2022 Program & Grantmaking Report Spotlight: Oakland Rising & California Common Cause

2022 Program & Grantmaking Report Spotlight: Oakland Rising & California Common Cause - Proteus Fund

Pushing for Public Campaign Finance Reform in Oakland

Oakland’s Hills and Flatland areas are distinguishable by more than just geographic location. They are also representative of the city’s income inequality that is replicated as political inequality. The majority of the money raised by candidates in local elections comes from an extremely small segment of Oakland’s population – residents who tend to live in the Hills and are disproportionately older, richer, and whiter than the rest of the people. There is far less disposable income with which to support candidates in the Flatlands, home to predominantly working class communities and communities of color. As a result, even candidates seeking to represent Flatlands districts are forced to fundraise in the Hills, and are consequently influenced more by the positions of a wealthy few than by the voices of their many constituents.

Committed to a shared goal of democratizing campaign fundraising in Oakland and ensuring candidates are meeting with and listening to all of the city’s communities, a group of seven statewide and local organizations and collaboratives formed a core coalition, with a larger network of endorsing organizations pledging their support. The coalition called Oakland Fair Elections, which includes Piper Fund grantees California Common Cause and Oakland Rising, sought to enact reform in Oakland similar to the pioneering democracy voucher program passed in Seattle in 2015, which has since resulted in a steady growth in the number and diversity of donors and candidates and has driven voter participation. Calling Oakland’s version “Democracy Dollars,” the coalition worked to advance a ballot initiative to create a public campaign financing program that disperses $100 in Democracy Dollar vouchers to Oakland residents who can then assign the Dollars to the candidate of their choice. Each member of the coalition leaned into what they uniquely brought to the table to support the effort, from fundraising to community outreach to thousands of voters in the Flatlands to drafting the measure and working with the Oakland City Council to get it on the ballot in November 2022.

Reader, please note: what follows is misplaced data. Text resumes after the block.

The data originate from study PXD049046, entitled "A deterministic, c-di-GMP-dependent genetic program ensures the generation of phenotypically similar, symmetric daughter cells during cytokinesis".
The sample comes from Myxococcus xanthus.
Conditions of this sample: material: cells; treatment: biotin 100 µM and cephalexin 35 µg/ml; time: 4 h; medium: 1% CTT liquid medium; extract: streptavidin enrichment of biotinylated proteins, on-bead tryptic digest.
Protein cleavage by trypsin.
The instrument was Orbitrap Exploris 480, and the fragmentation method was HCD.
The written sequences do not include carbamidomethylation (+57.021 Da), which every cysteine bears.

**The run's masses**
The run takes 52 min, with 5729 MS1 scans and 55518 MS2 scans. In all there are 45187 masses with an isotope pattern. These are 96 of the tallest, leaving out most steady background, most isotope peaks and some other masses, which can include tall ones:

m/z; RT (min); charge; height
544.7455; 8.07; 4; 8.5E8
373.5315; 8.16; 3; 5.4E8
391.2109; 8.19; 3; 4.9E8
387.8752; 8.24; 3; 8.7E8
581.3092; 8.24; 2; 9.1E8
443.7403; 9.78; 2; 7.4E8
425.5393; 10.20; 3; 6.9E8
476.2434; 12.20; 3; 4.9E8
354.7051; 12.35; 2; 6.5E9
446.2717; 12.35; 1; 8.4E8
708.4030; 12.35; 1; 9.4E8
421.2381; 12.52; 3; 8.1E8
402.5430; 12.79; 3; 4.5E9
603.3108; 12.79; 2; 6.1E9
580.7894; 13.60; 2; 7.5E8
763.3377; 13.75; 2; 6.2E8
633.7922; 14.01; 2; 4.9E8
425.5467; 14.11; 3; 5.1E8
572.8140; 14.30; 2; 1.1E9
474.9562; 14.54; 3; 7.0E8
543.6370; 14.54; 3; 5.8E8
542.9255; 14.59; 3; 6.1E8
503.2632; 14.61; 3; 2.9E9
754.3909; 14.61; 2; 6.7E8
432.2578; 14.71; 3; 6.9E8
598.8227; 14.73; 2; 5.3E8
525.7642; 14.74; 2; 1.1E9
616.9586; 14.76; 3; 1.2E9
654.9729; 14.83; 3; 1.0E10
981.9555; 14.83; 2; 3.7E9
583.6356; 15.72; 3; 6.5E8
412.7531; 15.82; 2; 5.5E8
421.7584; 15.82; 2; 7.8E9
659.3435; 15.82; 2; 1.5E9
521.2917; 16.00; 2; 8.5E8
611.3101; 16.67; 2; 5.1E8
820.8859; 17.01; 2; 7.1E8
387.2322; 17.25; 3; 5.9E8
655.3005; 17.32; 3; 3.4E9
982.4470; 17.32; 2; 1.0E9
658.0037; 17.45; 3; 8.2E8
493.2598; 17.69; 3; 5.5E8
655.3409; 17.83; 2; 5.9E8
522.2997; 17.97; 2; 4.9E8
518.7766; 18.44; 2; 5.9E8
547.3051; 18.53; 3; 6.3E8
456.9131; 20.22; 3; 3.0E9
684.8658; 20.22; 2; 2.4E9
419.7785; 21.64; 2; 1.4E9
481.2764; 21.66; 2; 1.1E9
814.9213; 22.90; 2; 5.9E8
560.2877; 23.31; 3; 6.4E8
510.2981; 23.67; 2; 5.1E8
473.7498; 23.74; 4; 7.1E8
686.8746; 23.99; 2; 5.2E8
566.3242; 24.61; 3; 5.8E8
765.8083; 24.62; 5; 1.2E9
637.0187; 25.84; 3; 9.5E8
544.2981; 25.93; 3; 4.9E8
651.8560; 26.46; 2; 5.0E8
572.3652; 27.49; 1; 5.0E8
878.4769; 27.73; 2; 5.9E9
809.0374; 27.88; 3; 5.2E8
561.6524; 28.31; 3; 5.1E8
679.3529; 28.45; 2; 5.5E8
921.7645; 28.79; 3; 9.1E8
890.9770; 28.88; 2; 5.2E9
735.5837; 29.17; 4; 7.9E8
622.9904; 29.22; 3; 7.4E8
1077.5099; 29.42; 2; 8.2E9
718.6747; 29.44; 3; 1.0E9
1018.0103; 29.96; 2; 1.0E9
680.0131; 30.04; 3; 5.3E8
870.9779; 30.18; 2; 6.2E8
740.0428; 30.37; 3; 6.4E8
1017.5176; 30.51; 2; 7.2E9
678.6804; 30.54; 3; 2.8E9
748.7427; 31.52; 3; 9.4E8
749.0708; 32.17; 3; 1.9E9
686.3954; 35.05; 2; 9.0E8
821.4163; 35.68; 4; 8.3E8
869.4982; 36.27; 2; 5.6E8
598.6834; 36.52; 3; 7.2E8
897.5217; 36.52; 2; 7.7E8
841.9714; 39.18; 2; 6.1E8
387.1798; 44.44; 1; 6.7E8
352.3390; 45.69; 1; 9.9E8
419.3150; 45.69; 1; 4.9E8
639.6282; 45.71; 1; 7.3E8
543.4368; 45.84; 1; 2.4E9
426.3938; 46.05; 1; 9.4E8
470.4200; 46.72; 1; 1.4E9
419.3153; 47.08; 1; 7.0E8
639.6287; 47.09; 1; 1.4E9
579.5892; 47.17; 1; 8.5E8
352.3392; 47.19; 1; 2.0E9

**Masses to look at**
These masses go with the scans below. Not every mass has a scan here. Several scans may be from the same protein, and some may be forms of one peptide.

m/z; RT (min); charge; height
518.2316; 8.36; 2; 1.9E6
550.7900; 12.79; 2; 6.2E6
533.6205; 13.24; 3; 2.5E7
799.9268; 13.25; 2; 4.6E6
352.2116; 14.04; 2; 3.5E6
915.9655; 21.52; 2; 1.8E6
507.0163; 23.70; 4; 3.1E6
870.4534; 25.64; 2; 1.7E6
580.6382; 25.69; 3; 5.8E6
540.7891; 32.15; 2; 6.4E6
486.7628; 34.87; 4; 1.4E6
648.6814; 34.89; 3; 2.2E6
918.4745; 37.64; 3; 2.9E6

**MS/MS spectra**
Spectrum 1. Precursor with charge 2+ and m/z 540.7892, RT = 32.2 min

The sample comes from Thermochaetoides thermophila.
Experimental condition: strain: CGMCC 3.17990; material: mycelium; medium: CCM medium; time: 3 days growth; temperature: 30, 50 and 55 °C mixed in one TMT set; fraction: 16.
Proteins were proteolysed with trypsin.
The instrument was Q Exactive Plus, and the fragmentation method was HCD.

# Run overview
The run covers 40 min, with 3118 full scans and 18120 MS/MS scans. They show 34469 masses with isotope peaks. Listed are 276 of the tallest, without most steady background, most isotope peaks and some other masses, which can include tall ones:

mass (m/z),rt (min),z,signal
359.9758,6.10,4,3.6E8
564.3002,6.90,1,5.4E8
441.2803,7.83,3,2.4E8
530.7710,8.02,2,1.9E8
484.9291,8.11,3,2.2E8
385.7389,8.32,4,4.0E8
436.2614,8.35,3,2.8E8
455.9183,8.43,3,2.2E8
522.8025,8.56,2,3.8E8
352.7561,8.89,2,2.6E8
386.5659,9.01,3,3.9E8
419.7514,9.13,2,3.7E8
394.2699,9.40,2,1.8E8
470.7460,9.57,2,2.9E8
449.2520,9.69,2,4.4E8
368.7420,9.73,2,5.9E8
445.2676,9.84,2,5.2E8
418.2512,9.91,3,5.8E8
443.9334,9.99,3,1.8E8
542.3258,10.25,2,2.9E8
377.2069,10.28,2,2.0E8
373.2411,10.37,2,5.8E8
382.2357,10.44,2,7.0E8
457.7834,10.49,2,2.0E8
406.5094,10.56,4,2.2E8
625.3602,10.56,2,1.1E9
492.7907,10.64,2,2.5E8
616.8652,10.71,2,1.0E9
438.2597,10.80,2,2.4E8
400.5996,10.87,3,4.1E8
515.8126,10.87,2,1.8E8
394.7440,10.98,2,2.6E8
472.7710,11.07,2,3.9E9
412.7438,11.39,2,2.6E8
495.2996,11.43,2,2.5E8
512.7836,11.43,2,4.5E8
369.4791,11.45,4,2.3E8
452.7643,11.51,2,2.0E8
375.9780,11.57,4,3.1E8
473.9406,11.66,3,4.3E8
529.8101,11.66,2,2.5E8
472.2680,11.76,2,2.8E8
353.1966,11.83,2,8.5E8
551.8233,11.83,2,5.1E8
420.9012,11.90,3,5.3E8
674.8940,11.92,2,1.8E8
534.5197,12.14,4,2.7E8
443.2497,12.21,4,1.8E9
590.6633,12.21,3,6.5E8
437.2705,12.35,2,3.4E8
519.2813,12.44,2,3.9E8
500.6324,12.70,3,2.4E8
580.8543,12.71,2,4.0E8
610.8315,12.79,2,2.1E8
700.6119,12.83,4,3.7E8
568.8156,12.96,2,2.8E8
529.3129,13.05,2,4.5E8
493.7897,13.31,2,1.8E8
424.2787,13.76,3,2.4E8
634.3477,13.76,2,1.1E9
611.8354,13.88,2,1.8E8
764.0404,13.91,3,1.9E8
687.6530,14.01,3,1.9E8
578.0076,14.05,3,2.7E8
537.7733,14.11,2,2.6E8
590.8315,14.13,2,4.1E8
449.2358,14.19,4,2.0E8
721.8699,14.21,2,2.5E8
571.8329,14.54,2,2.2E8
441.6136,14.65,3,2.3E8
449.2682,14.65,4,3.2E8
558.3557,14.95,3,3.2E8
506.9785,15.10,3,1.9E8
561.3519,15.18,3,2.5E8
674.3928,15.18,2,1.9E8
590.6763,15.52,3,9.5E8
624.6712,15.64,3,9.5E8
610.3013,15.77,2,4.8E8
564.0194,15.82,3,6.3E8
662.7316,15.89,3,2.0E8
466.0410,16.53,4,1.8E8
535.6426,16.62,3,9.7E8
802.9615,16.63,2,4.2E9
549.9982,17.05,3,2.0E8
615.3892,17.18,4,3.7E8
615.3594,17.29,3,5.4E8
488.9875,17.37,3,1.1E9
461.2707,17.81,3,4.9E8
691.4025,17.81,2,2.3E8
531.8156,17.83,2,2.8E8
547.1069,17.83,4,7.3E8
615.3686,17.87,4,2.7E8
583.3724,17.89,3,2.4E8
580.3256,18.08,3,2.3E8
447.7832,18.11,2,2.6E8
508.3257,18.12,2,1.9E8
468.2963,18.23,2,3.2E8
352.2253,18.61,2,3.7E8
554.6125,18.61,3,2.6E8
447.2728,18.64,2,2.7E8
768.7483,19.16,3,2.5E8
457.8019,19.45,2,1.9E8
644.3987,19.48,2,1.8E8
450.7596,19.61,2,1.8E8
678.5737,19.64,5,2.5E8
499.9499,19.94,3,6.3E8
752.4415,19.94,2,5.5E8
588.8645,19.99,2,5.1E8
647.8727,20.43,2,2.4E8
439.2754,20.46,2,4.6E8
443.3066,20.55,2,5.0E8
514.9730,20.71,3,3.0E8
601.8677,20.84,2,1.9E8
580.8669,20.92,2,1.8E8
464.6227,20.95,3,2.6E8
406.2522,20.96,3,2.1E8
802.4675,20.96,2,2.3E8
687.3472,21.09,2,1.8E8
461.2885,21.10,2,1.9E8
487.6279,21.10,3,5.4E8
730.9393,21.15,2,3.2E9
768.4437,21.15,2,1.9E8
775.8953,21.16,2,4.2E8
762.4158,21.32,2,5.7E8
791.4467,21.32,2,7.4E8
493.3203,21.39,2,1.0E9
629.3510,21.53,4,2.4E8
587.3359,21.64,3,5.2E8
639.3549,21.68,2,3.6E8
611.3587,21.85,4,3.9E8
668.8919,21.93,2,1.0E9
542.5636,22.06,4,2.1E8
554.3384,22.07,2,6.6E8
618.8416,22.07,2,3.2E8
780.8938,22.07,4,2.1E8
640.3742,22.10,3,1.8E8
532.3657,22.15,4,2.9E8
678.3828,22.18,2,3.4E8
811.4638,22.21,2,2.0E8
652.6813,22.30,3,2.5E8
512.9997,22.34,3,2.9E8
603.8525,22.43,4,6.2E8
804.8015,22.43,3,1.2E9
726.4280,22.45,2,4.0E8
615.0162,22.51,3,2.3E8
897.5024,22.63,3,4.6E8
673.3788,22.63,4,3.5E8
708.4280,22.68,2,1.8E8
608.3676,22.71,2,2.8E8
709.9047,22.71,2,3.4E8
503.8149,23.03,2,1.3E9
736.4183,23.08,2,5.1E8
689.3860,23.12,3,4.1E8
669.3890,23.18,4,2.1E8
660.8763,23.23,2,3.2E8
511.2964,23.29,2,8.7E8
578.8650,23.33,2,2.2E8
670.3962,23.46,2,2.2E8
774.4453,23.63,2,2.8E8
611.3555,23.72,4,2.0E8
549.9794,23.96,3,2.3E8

The Oakland Fair Election Act, the official name for the Democracy Dollars measure, passed by 74% on the November ballot. Due to Oakland’s current budget deficit, it may not be funded in the city’s next two-year budget, but the public campaign finance reform will eventually be implemented. Meanwhile, building off of the momentum in Oakland, similar efforts are being explored in San Jose and San Diego, which could help open the door to an attempt at statewide reform in the coming years. Leaders from California Common Cause and Oakland Rising say the support of Piper Fund was immensely important to their ultimate success.